|Appears in Collections:||Management, Work and Organisation Journal Articles|
|Peer Review Status:||Refereed|
|Title:||Living in surveillance societies: The normalisation of surveillance in Europe and the threat of Britain’s bad example|
|Author(s):||Murakami Wood, David|
Webster, C William R
Electronic surveillance Social aspects
Computers and civilization
Information technology Social aspects
|Citation:||Murakami Wood D & Webster CWR (2009) Living in surveillance societies: The normalisation of surveillance in Europe and the threat of Britain’s bad example. Journal of Contemporary European Research, 5 (2), pp. 259-273. http://www.jcer.net/index.php/jcer/article/view/159|
|Abstract:||This article argues that surveillance is becoming increasingly normalised across Europe and that this is altering the landscape of liberty and security. It identifies this normalisation as a product of the globalisation of surveillance, the domestication of security, the desire of the European Union (EU) to create a distinct leading role in security, and the influence of the 'bad example' of the United Kingdom (UK). The article uses the two very different examples of video-surveillance and electronic public services in the UK to make this case and to argue for both stronger resistance to calls to make human rights more flexible in a risk and security-driven age and more detailed research into the differences between emerging surveillance societies in Europe.|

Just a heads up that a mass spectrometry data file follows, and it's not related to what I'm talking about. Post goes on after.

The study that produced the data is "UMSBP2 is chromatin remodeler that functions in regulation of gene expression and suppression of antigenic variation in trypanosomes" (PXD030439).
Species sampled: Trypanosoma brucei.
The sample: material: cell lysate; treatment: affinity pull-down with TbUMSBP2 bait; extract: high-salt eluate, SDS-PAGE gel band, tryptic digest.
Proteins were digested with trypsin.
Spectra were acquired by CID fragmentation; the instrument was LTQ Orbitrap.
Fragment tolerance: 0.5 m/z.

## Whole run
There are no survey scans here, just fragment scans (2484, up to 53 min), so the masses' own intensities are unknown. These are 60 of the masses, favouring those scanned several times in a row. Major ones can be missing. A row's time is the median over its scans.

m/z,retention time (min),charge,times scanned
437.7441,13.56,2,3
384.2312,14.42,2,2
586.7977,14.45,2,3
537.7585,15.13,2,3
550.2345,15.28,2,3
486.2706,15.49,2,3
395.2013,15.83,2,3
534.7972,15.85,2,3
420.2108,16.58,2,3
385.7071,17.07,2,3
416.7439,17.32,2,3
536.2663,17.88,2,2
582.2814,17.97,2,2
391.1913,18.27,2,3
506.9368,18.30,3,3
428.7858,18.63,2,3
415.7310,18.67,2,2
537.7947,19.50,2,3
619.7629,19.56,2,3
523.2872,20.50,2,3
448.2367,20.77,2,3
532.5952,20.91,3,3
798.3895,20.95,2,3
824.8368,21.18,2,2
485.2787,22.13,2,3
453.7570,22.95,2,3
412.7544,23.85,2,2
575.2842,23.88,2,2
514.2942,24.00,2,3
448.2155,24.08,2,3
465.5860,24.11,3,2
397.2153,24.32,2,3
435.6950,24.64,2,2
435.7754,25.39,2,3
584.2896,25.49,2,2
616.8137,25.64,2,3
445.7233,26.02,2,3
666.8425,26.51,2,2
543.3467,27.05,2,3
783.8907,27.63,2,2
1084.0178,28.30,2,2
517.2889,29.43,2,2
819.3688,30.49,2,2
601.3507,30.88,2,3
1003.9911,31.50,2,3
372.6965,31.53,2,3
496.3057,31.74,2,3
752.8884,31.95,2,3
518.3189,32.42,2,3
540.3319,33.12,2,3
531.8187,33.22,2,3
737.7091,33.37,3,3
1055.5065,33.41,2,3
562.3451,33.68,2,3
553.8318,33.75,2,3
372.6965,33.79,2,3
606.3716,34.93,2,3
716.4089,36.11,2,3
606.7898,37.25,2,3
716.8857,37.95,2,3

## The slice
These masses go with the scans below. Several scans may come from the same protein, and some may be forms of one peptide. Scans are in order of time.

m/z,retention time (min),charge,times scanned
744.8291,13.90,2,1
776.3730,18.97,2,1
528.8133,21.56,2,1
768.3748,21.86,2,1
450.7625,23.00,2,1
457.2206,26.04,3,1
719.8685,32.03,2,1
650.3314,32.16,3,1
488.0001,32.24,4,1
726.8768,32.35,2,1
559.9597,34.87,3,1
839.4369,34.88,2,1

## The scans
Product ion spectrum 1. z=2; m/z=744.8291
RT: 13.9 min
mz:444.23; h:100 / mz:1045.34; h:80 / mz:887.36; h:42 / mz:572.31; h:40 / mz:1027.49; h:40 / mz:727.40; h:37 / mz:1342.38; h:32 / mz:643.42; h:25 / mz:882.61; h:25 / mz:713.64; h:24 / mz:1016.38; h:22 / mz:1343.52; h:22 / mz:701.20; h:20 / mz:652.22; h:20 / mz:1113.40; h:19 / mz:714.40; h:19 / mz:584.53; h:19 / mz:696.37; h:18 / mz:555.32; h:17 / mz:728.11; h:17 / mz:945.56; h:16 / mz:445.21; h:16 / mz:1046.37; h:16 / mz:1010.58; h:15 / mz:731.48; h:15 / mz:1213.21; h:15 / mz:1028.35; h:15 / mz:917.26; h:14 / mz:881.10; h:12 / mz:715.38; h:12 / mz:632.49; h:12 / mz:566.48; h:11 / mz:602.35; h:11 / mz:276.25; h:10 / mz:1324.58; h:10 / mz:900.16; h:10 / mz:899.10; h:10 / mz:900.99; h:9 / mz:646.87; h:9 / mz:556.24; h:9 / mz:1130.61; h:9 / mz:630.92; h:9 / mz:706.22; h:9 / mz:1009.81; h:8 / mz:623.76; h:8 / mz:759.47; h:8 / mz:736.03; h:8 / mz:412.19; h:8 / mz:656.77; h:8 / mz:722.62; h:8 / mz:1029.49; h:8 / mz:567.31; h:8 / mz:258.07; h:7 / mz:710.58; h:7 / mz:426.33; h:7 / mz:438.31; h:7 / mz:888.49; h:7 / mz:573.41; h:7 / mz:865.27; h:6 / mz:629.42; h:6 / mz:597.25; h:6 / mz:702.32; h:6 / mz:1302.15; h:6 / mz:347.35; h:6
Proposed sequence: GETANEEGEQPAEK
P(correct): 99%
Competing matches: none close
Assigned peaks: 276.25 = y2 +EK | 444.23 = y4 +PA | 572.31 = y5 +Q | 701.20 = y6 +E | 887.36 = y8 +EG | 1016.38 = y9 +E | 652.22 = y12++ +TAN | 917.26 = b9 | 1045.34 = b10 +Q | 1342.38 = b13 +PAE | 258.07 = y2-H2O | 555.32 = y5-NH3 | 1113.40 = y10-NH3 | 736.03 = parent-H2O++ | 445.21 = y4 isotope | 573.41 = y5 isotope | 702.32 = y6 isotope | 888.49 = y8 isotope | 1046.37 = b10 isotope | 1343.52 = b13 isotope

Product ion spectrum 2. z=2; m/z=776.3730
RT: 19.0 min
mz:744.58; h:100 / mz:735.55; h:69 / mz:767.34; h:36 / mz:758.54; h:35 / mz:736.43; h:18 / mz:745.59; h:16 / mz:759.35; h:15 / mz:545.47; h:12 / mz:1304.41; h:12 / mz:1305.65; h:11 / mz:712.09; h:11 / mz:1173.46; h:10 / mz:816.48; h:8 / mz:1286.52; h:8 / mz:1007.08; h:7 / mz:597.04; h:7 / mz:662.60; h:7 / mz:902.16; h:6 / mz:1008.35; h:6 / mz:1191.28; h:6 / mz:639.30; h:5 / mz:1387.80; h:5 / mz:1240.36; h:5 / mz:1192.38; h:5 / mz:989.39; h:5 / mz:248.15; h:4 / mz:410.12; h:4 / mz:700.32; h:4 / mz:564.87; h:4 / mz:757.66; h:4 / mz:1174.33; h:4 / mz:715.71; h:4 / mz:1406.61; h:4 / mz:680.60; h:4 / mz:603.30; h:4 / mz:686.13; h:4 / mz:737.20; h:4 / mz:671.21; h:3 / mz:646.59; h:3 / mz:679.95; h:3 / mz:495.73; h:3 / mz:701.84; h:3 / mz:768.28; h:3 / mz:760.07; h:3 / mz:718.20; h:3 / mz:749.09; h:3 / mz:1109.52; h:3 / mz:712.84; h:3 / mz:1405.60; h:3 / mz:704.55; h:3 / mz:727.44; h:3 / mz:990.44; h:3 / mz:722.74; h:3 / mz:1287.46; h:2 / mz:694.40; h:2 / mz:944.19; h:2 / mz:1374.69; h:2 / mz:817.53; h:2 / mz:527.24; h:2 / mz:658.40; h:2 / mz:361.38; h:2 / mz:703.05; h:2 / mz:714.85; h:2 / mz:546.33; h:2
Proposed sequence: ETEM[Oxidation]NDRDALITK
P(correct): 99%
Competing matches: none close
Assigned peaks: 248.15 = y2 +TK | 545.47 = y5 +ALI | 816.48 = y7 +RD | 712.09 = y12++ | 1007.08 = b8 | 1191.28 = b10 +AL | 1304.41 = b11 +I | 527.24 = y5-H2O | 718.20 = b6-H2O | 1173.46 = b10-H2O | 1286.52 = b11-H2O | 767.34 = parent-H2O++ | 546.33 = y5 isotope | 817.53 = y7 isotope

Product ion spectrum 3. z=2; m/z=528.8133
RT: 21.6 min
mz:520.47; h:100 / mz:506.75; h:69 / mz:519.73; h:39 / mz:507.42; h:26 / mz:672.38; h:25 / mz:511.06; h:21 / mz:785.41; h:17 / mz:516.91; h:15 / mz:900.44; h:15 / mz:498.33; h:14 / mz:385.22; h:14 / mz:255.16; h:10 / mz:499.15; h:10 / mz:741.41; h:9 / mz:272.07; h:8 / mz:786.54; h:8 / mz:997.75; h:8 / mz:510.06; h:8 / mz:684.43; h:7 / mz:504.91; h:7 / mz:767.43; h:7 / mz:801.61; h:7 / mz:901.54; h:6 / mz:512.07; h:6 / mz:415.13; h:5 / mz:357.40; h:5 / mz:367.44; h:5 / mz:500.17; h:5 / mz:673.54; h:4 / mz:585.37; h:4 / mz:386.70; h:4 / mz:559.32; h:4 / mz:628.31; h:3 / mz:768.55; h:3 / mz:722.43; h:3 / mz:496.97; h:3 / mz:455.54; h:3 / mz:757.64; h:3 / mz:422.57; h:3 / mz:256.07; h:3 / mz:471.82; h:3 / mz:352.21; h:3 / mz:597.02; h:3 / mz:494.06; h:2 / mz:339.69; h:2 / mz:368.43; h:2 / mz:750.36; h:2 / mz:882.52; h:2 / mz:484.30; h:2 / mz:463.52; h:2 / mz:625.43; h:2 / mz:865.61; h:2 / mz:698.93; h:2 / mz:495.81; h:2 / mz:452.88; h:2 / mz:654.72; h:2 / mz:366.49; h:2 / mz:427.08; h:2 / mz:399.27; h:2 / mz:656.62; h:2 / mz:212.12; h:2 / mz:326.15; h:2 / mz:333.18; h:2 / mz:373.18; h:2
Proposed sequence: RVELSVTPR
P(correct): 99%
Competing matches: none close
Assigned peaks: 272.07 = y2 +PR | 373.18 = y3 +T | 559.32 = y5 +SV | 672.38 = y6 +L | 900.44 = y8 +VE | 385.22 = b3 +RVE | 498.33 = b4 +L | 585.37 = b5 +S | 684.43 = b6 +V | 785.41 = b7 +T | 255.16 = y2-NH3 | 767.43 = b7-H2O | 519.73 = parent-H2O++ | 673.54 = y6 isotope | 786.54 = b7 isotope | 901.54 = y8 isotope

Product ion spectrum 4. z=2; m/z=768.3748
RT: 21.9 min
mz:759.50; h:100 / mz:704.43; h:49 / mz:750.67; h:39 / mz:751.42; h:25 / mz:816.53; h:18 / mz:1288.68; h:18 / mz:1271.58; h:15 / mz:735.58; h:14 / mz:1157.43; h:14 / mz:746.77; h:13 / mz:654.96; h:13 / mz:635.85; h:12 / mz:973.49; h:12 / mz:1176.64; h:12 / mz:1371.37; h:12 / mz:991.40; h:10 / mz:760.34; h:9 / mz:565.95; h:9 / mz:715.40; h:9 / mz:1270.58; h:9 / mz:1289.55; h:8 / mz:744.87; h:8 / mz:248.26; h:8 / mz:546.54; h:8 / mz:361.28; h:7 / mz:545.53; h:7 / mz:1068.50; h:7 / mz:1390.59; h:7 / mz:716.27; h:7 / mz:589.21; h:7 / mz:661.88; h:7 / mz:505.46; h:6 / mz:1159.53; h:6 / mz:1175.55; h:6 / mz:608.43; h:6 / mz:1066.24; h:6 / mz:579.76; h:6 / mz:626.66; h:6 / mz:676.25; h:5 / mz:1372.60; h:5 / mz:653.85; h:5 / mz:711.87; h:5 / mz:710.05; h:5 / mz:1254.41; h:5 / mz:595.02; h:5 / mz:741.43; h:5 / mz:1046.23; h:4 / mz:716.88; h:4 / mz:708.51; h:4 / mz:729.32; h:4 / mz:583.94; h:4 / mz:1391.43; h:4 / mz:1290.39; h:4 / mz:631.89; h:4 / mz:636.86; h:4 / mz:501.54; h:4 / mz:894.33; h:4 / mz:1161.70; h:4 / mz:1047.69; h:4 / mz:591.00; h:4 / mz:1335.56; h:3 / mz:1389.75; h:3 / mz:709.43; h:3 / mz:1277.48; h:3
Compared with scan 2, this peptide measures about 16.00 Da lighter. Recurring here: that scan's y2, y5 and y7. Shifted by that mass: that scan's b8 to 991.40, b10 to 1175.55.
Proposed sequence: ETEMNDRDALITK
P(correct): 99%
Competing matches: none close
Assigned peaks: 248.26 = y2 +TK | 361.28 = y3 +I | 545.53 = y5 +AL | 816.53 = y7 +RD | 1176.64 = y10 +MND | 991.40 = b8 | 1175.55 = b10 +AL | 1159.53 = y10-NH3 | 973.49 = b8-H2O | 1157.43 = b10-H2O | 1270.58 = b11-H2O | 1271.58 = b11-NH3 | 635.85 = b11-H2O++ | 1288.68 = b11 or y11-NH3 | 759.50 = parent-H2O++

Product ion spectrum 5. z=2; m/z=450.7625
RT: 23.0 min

|Rights:||The publisher has not responded to our queries therefore this work cannot be made publicly available in this Repository. Please use the Request a Copy feature at the foot of the Repository record to request a copy directly from the author; you can only request a copy if you wish to use this work for your own research or private study.; Published in Journal of Contemporary European Research by University Association for Contemporary European Studies (UACES).; Open Access. Publisher statement: "This journal provides immediate open access to its content on the principle that making research freely available to the public supports a greater global exchange of knowledge. FREE registration is required to access all sections of the journal". http://www.jcer.net/ojs/index.php/jcer/about/editorialPolicies#openAccessPolicy|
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